Edgar Allan Poe's Hop-Frog: A Two-Minute Summary and Analysis of the Classic Horror Story
Poe’s final tale of horror was inspired by two actual events: the first was the social scandal aroused by a spurned woman, and the other was a ghastly event of Medieval French history called the Ball of Burning Men. After the shattering loss of his wife Virginia, Poe blamed her rapid deterioration on a gossip ring that had falsely accused Poe of infidelity and lunacy. Jealous and spiteful after Poe rebuked her “disgusting” attraction to him, Elizabeth F. Ellet and seven of her friends (including the Transcendentalist Margaret Fuller and Thomas Dunn English – of Fortunato fame) began a libelous smear campaign about Poe’s relationship with a married woman.
On her deathbed, Virginia accused “Mrs. E.” of murdering her. It is generally assumed that the king of “Hop-Frog” is Ellet and the ministers are her circle friends whom Poe held responsible for the misery of his “defenseless” Trippetta and the unwarranted defamation of his character as a drunk and lunatic. Even more graphic than his (first) literary revenge against English, “Hop-Frog” borrows its hellish climax from an ill-conceived decision by King Charles VI of France and five of his friends – to dress as demons in combustible resin and flax at a wine-sopped wedding party.
In a non-descript, vaguely European country, the king’s court – dominated by seven churlish counsellors – entertain themselves by abusing the court jester, Hop-Frog. A dwarf with a limp and an embarrassing sensitivity to alcohol, Hop-Frog was abducted from his home country when the king invaded it and forced to be the king’s fool. However, he is bizarrely strong and has the agility of a monkey, making him simultaneously pathetic and powerful. His only friend is the equally diminutive Trippetta, a beautiful dancer, who is also forced to entertain the court.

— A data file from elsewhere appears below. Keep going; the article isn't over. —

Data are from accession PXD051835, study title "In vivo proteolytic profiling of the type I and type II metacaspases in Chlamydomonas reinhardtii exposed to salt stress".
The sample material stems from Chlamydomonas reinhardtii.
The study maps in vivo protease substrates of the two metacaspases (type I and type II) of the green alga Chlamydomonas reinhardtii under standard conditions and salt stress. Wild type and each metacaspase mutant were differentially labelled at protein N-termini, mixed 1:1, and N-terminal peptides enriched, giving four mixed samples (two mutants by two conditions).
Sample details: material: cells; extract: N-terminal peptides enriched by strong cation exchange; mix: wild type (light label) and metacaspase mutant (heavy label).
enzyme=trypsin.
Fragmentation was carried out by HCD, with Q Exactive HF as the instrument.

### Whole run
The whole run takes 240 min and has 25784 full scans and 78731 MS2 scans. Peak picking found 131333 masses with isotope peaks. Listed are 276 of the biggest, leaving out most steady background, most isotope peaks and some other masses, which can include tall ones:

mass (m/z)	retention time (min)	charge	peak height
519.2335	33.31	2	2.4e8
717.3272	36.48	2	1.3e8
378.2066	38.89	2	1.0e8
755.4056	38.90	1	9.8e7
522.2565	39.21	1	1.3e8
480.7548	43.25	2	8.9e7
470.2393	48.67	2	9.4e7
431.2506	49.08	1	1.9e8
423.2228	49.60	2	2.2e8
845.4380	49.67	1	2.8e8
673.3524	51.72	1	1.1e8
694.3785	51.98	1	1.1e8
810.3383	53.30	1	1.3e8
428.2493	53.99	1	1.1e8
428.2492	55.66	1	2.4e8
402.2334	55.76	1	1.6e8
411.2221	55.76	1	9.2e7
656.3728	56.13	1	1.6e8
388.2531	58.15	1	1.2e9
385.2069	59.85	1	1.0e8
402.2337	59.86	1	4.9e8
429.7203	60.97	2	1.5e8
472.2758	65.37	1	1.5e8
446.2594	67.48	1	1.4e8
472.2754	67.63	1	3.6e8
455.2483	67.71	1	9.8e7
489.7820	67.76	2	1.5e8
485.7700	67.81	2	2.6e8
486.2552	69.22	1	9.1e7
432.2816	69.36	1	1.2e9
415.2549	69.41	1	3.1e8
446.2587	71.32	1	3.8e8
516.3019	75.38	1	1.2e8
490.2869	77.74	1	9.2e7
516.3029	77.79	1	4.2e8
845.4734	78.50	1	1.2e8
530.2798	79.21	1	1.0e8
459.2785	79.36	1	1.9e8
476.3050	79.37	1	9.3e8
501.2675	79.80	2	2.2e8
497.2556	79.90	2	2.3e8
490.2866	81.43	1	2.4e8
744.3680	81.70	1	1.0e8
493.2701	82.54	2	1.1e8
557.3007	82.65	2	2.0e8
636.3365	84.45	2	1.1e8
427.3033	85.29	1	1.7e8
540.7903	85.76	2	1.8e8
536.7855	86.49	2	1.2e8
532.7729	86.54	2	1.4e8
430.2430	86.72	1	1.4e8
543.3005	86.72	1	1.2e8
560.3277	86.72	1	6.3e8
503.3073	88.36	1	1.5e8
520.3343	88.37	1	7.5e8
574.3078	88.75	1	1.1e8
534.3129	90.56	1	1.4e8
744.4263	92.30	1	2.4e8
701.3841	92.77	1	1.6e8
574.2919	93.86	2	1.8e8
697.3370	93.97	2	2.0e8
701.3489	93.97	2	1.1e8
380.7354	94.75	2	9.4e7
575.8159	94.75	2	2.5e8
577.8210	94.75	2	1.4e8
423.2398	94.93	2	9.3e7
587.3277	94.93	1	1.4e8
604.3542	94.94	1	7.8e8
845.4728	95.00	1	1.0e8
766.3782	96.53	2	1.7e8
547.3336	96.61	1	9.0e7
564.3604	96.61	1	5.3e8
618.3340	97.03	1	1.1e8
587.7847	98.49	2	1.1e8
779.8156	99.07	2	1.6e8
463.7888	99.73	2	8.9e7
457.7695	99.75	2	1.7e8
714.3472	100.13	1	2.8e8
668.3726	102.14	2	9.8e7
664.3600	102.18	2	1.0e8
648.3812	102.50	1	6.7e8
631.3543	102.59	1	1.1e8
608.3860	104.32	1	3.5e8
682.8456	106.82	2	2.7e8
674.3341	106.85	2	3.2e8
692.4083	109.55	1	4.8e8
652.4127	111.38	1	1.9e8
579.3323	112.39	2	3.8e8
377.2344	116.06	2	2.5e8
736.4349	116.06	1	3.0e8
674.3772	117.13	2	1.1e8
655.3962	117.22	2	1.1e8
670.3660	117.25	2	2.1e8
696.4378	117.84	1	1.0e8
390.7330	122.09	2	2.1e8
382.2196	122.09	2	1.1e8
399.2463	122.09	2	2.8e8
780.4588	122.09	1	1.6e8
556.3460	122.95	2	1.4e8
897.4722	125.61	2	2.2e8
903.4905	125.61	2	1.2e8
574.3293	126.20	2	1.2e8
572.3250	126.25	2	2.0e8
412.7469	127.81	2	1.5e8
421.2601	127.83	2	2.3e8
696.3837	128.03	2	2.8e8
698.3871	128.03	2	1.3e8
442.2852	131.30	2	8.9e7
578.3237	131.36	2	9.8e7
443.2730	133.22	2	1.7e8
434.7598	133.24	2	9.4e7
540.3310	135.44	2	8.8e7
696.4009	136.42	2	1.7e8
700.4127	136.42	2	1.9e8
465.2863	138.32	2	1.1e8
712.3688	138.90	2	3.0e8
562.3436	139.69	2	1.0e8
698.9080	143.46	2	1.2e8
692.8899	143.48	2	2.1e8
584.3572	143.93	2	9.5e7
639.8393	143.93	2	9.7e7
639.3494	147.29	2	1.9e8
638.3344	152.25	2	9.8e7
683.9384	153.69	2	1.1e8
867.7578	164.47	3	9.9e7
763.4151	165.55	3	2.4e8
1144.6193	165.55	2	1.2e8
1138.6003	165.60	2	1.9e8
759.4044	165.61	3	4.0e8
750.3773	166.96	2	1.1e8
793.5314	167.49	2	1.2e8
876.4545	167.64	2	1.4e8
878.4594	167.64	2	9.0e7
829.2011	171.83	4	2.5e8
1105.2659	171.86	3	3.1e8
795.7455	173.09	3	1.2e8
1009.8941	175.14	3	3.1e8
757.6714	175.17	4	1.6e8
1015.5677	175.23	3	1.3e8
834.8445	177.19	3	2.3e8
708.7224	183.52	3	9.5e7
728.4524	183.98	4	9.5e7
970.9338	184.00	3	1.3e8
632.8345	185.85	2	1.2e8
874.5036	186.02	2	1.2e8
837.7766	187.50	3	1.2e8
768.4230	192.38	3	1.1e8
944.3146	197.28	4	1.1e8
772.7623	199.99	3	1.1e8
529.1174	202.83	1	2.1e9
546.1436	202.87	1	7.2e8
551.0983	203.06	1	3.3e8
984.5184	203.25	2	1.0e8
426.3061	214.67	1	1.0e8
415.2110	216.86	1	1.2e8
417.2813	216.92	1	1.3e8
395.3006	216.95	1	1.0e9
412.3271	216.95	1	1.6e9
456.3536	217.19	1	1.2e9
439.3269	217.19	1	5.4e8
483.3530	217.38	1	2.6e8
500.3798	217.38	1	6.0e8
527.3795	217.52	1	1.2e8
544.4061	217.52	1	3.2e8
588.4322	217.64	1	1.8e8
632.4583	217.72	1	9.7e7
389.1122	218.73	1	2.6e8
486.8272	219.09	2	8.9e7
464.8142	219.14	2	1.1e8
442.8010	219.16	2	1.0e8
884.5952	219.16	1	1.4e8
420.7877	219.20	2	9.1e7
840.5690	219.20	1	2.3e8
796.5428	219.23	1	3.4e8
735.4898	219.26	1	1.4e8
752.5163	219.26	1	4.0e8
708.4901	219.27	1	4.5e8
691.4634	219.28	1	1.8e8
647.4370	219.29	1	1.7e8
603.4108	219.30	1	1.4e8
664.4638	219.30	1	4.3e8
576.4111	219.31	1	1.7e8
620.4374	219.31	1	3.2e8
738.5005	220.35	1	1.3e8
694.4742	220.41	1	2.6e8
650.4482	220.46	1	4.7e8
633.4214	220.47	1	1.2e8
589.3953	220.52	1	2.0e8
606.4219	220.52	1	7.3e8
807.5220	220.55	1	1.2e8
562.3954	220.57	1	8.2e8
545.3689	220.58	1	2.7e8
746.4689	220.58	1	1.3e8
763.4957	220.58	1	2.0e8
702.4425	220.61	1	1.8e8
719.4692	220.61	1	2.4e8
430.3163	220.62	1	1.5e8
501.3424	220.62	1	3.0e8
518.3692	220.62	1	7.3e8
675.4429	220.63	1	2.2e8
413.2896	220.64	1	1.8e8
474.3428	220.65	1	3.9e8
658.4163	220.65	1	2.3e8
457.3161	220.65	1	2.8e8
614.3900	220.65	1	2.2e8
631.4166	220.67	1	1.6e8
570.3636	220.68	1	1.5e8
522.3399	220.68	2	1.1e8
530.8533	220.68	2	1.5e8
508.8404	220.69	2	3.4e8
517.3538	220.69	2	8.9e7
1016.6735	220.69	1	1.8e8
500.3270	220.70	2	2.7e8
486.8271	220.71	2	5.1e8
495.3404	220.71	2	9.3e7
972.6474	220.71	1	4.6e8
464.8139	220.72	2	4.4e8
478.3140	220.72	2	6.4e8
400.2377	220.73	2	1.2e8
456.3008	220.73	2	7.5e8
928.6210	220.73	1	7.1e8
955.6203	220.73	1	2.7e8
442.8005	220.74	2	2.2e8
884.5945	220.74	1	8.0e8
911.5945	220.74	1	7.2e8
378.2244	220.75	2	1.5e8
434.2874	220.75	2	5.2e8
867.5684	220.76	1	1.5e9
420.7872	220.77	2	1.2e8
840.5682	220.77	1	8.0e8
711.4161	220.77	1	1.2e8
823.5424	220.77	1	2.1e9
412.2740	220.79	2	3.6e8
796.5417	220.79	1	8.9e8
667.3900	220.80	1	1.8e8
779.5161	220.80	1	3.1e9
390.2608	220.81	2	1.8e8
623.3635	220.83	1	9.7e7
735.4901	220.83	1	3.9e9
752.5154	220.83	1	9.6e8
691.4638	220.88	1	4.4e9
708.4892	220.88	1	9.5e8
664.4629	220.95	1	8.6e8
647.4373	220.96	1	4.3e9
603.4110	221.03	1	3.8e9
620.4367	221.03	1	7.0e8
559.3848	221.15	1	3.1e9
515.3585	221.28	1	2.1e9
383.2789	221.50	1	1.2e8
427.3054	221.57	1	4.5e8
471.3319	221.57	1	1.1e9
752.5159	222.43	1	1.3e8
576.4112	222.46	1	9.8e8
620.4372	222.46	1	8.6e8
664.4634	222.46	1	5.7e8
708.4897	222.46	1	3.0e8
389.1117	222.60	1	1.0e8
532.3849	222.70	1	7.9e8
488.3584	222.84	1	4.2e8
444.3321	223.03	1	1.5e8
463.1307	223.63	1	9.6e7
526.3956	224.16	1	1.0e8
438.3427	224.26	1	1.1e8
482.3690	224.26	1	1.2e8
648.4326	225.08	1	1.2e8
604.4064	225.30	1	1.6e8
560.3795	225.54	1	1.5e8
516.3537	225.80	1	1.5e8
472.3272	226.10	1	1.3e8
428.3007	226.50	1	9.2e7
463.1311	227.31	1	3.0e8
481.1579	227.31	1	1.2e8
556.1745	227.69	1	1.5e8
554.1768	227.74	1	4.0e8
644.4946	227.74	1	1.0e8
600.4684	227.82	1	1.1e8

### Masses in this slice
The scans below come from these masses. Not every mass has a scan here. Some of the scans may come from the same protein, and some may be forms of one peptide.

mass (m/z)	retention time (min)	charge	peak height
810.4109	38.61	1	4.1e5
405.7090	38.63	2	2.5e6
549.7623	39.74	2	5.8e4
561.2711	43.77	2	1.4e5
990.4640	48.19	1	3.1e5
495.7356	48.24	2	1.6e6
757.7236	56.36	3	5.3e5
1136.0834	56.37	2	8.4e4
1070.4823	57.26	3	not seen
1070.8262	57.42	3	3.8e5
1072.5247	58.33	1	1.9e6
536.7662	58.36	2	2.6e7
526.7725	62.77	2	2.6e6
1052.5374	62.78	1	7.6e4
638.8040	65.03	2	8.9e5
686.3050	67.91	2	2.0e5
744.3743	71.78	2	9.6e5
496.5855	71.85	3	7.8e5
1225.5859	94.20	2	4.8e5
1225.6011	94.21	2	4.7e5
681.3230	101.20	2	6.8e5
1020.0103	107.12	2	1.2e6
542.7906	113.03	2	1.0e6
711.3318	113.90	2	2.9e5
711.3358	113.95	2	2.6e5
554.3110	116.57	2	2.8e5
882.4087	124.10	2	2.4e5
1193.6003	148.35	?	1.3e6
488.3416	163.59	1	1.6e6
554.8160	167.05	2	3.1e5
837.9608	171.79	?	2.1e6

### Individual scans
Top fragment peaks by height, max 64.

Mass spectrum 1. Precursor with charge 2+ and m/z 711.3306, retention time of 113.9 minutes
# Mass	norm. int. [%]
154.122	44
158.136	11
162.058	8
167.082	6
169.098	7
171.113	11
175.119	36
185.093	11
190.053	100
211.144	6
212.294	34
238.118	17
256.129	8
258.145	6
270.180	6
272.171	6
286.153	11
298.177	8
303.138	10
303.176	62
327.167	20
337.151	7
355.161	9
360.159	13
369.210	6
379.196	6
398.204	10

One night the courtiers are especially raucous, and they decide to force Hop-Frog to drink several goblets of wine, even though one is more than enough to make him drunk. They laugh at his slovenliness and cruelly mock him, but he doesn’t have the will to resist them. Trippetta intervenes and tries to stop them, but the king shoves her down and throws a goblet of wine in her face.
The eight men burst out in laughter but are interrupted by the strange sound of grinding which seems to be coming from Hop-Frog’s hideous teeth. His rage has sobered him up, and the courtiers turn to him for advice on an upcoming masquerade ball. Clear-eyed and calm, Hop-Frog advises them against conventional costumes. Instead, he suggests that they frighten the guests by appearing as a band of orangutans chained together. The illusion could be achieved, he points out, by wearing tight-fitting pants and shirts daubed in tar and covered in shaggy wads of dried flax. A chain twisted about the waist of each man, locked together in a circle, and crossing at right angles in the middle, would create the impression that the band had escaped from a zoo.